WASHINGTON (AP)--Pushing its effort to involve churches and religious groups in social service, the Bush administration is giving $25 million to 21 groups, including several that are deeply religious in nature.
The Compassion Capital Fund grants, being announced Thursday, were designed to provide technical assistance to smaller churches and others that need help applying for and running government programs. As designed by the Department of Health and Human Services, the groups that get grants will then make sub-grants to help these smaller groups establish and run programs.
HHS said groups that work with homelessness, hunger, at-risk children, welfare to work, drug addicts and prisoners should get priority for the sub-grants. Those decisions will be made by the primary grantees, who were announced Thursday.
Religious groups winning awards include Virginia-based Operation Blessing International, a group founded by Pat Robertson, which won $500,000; Christian Community Health Fellowship of Illinois, which got $1.1 million; and Nueva Esperanza, a Hispanic, Philadephia-based group, which got the largest grant, nearly $2.5 million.
Other winners are traditional social service providers, including the United Way of Massachusetts Bay, $2 million; Catholic Charities of Central New Mexico, $1 million, and Volunteers of America, $700,000.
``The President's faith-based initiative doesn't subsidize religion. But discrimination against faith-based organizations based on their religious identification is wrong. This administration is committed to changing that long-standing practice,'' said HHS Secretary Tommy Thompson.
HHS received a total of more than 550 applications for the money.
The department is also awarding four grants totaling $850,000 to support research on how these groups provide social services and the role they play in communities. Among these grantees: the University of Pennsylvania, academic home of John DiIulio, who led Bush's initiative for its first, controversy-filled eight months.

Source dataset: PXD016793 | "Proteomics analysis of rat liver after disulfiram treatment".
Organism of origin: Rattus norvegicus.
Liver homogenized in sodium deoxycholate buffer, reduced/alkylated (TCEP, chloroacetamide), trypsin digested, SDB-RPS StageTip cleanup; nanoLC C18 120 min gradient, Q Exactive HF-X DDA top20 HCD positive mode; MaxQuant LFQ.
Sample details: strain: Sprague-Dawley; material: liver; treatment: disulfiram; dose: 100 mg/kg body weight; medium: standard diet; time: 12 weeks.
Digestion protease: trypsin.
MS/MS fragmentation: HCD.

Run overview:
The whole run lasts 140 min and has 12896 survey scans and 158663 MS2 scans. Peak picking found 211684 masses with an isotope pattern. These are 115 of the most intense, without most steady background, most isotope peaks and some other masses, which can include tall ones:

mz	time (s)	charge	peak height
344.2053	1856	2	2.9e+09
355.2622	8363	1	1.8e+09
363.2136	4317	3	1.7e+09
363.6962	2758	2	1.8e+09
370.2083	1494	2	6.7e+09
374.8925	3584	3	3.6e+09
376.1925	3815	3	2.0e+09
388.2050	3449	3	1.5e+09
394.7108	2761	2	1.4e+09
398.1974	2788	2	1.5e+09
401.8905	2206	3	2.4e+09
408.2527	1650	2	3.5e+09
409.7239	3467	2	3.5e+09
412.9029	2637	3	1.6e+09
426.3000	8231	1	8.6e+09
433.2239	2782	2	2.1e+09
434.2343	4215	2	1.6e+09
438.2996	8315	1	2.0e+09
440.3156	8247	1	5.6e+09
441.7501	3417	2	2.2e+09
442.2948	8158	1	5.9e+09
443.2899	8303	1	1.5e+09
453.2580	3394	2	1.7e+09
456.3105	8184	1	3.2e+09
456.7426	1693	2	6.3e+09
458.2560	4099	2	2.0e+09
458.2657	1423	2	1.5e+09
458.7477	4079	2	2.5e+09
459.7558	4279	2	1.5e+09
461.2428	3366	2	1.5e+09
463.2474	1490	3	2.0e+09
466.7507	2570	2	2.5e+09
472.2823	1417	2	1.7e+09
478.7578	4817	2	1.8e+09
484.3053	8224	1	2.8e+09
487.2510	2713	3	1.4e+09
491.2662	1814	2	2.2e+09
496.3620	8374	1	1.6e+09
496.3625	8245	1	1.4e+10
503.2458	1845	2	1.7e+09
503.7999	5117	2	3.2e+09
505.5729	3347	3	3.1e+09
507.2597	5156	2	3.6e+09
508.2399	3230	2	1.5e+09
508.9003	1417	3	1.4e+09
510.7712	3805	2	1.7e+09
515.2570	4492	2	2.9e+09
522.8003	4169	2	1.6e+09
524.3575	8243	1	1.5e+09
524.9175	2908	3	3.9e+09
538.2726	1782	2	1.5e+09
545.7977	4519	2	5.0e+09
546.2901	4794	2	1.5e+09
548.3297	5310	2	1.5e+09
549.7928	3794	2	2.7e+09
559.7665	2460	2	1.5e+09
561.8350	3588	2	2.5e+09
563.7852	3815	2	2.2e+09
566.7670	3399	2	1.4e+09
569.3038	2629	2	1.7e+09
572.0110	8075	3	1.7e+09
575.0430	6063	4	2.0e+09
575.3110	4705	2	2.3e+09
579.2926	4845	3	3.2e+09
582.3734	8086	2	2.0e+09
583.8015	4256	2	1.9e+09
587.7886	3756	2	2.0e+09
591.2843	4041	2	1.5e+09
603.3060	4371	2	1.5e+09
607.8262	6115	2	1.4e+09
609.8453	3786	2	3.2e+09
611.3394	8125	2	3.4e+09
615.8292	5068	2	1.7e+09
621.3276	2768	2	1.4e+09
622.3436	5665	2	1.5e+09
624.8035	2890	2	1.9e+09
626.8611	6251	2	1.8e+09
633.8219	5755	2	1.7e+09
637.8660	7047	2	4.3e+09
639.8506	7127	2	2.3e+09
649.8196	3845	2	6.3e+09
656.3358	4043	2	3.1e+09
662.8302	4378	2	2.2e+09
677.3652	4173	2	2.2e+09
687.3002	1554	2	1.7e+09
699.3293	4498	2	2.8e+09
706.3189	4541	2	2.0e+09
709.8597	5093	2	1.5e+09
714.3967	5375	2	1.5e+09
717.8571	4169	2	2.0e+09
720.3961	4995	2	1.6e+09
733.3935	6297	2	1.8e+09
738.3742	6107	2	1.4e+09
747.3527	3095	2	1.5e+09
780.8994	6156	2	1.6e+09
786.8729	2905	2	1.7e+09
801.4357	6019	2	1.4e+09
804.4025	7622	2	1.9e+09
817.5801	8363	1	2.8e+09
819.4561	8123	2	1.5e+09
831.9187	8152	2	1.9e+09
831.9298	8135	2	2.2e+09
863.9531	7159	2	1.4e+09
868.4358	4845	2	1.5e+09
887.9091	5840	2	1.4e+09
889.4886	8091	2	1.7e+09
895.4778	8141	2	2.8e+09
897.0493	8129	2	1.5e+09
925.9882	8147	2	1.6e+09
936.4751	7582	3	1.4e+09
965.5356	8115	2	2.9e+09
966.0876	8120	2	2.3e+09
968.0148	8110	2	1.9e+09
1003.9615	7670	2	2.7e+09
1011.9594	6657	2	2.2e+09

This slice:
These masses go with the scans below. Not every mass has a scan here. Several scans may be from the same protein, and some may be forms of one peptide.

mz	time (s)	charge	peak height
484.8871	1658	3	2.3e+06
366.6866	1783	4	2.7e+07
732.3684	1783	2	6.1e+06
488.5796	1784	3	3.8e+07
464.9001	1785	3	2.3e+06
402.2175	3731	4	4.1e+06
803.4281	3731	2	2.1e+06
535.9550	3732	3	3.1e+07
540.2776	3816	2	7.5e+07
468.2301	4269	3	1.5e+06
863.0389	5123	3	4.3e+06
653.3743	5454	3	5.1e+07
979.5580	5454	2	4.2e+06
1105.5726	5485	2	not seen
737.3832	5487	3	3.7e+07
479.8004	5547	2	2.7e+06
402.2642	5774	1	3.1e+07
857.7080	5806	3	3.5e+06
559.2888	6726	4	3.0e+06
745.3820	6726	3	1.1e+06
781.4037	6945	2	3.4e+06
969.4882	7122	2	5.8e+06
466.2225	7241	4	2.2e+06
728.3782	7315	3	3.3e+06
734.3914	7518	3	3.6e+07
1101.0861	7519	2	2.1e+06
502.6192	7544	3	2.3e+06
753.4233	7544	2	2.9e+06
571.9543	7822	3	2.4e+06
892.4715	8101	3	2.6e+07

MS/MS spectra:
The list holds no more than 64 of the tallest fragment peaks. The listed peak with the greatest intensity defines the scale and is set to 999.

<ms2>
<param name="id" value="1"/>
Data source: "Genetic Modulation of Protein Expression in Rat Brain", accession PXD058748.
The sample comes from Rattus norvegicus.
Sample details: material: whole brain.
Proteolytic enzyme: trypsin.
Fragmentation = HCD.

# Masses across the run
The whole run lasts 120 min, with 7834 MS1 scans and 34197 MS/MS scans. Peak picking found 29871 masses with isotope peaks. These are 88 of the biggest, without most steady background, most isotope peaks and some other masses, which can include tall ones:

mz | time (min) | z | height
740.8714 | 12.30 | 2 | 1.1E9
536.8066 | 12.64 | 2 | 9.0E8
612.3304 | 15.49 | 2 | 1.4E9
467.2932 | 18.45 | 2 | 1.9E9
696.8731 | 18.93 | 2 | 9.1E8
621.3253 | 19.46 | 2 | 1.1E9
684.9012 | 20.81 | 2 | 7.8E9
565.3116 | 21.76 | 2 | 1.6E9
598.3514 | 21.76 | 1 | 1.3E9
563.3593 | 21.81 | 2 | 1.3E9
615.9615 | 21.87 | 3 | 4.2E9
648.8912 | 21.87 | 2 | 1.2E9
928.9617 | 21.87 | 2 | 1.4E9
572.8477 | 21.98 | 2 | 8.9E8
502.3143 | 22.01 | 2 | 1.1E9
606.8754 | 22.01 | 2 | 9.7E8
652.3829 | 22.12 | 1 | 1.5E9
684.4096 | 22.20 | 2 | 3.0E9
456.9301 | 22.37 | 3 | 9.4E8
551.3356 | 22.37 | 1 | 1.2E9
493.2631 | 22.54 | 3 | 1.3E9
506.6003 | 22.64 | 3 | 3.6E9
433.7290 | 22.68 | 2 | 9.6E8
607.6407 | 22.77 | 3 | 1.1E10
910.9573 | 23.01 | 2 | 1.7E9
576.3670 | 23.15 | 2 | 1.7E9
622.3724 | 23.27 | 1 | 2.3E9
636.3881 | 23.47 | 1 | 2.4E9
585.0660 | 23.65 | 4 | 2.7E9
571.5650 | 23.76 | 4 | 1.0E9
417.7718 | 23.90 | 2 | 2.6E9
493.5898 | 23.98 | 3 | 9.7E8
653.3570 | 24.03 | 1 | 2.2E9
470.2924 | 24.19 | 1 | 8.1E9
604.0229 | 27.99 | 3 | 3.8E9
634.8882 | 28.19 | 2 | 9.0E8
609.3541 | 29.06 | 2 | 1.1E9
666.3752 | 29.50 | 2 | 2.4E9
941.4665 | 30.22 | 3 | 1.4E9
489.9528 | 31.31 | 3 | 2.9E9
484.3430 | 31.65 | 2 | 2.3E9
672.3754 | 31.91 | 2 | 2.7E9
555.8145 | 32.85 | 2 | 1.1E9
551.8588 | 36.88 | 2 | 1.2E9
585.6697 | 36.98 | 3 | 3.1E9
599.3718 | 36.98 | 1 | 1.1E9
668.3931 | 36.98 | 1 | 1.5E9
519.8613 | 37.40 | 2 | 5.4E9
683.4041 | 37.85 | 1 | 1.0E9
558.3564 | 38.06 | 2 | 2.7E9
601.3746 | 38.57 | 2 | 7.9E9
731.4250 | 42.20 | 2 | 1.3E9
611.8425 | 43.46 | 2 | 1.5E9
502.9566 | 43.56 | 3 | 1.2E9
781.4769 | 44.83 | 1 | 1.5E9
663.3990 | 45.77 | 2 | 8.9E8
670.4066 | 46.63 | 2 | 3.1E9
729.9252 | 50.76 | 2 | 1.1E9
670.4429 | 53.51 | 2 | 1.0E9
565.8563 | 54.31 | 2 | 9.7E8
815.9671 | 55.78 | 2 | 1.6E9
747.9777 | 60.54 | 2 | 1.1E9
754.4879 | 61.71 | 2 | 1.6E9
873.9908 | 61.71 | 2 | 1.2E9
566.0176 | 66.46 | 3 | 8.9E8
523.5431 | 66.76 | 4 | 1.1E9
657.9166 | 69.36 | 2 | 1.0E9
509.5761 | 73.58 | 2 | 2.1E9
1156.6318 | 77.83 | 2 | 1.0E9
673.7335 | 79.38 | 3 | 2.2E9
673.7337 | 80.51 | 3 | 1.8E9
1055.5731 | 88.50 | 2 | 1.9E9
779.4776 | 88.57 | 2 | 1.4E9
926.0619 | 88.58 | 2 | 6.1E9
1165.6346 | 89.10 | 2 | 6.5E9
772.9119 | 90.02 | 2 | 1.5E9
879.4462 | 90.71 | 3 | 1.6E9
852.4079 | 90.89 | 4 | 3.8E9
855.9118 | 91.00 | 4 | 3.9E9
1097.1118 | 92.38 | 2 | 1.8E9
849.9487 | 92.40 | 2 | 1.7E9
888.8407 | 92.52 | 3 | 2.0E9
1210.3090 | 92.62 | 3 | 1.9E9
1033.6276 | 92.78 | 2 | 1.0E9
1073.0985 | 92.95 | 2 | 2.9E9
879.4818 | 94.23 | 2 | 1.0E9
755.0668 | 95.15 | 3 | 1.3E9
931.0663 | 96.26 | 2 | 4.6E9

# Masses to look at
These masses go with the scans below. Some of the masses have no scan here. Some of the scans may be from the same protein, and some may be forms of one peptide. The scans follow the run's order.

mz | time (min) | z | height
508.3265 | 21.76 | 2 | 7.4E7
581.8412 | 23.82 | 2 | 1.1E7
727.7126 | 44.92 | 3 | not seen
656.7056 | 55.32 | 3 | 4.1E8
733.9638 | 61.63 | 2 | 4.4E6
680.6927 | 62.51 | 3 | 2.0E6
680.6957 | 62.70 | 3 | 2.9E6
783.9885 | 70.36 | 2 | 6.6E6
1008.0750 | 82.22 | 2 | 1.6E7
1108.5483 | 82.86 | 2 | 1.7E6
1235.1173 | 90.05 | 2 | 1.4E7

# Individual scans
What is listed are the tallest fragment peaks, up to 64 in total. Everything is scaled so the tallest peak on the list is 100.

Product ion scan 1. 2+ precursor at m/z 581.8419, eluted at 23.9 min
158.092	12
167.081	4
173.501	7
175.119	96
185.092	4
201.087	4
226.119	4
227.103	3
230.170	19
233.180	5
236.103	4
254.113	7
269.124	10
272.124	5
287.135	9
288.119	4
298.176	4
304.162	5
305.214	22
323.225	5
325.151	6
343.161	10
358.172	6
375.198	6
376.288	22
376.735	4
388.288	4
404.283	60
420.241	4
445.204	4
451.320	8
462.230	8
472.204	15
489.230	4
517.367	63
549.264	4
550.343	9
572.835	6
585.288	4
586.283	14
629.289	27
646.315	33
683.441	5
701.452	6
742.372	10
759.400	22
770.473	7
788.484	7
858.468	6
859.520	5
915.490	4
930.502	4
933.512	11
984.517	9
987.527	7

The Compassion Capital Fund has not been officially established, or authorized, by Congress, where President Bush's overall initiative is stalled. But last year, lawmakers gave HHS $30 million to help implement one of the least controversial pieces of his plan: helping small groups that may be doing excellent work in their communities gain the expertise needed to win large grants and grow.
Bush has asked for $100 million for the fund next year, a request the House is going along with. The Senate wants the funding to remain at $30 million.
Because the program remains unauthorized, there are no rules in law to govern sticky issues governing the separation between church and state that accompany any government funding of religious groups.
For instance, in an interview this summer, Bobby Polito, who directs the HHS program, said groups getting grants or subgrants will be allowed to consider religion in hiring and firing workers. This is one of the major issues that has divided lawmakers and kept Bush's larger initiative on hold.
Polito also said there's no problem using federal money for a program in which prayer is central, as long as tax dollars are paying for secular elements of the program. He also said that groups will not be required to separate the religious and secular elements of their programs. Liberals object to both approaches, saying participants should be allowed to opt out of anything religious.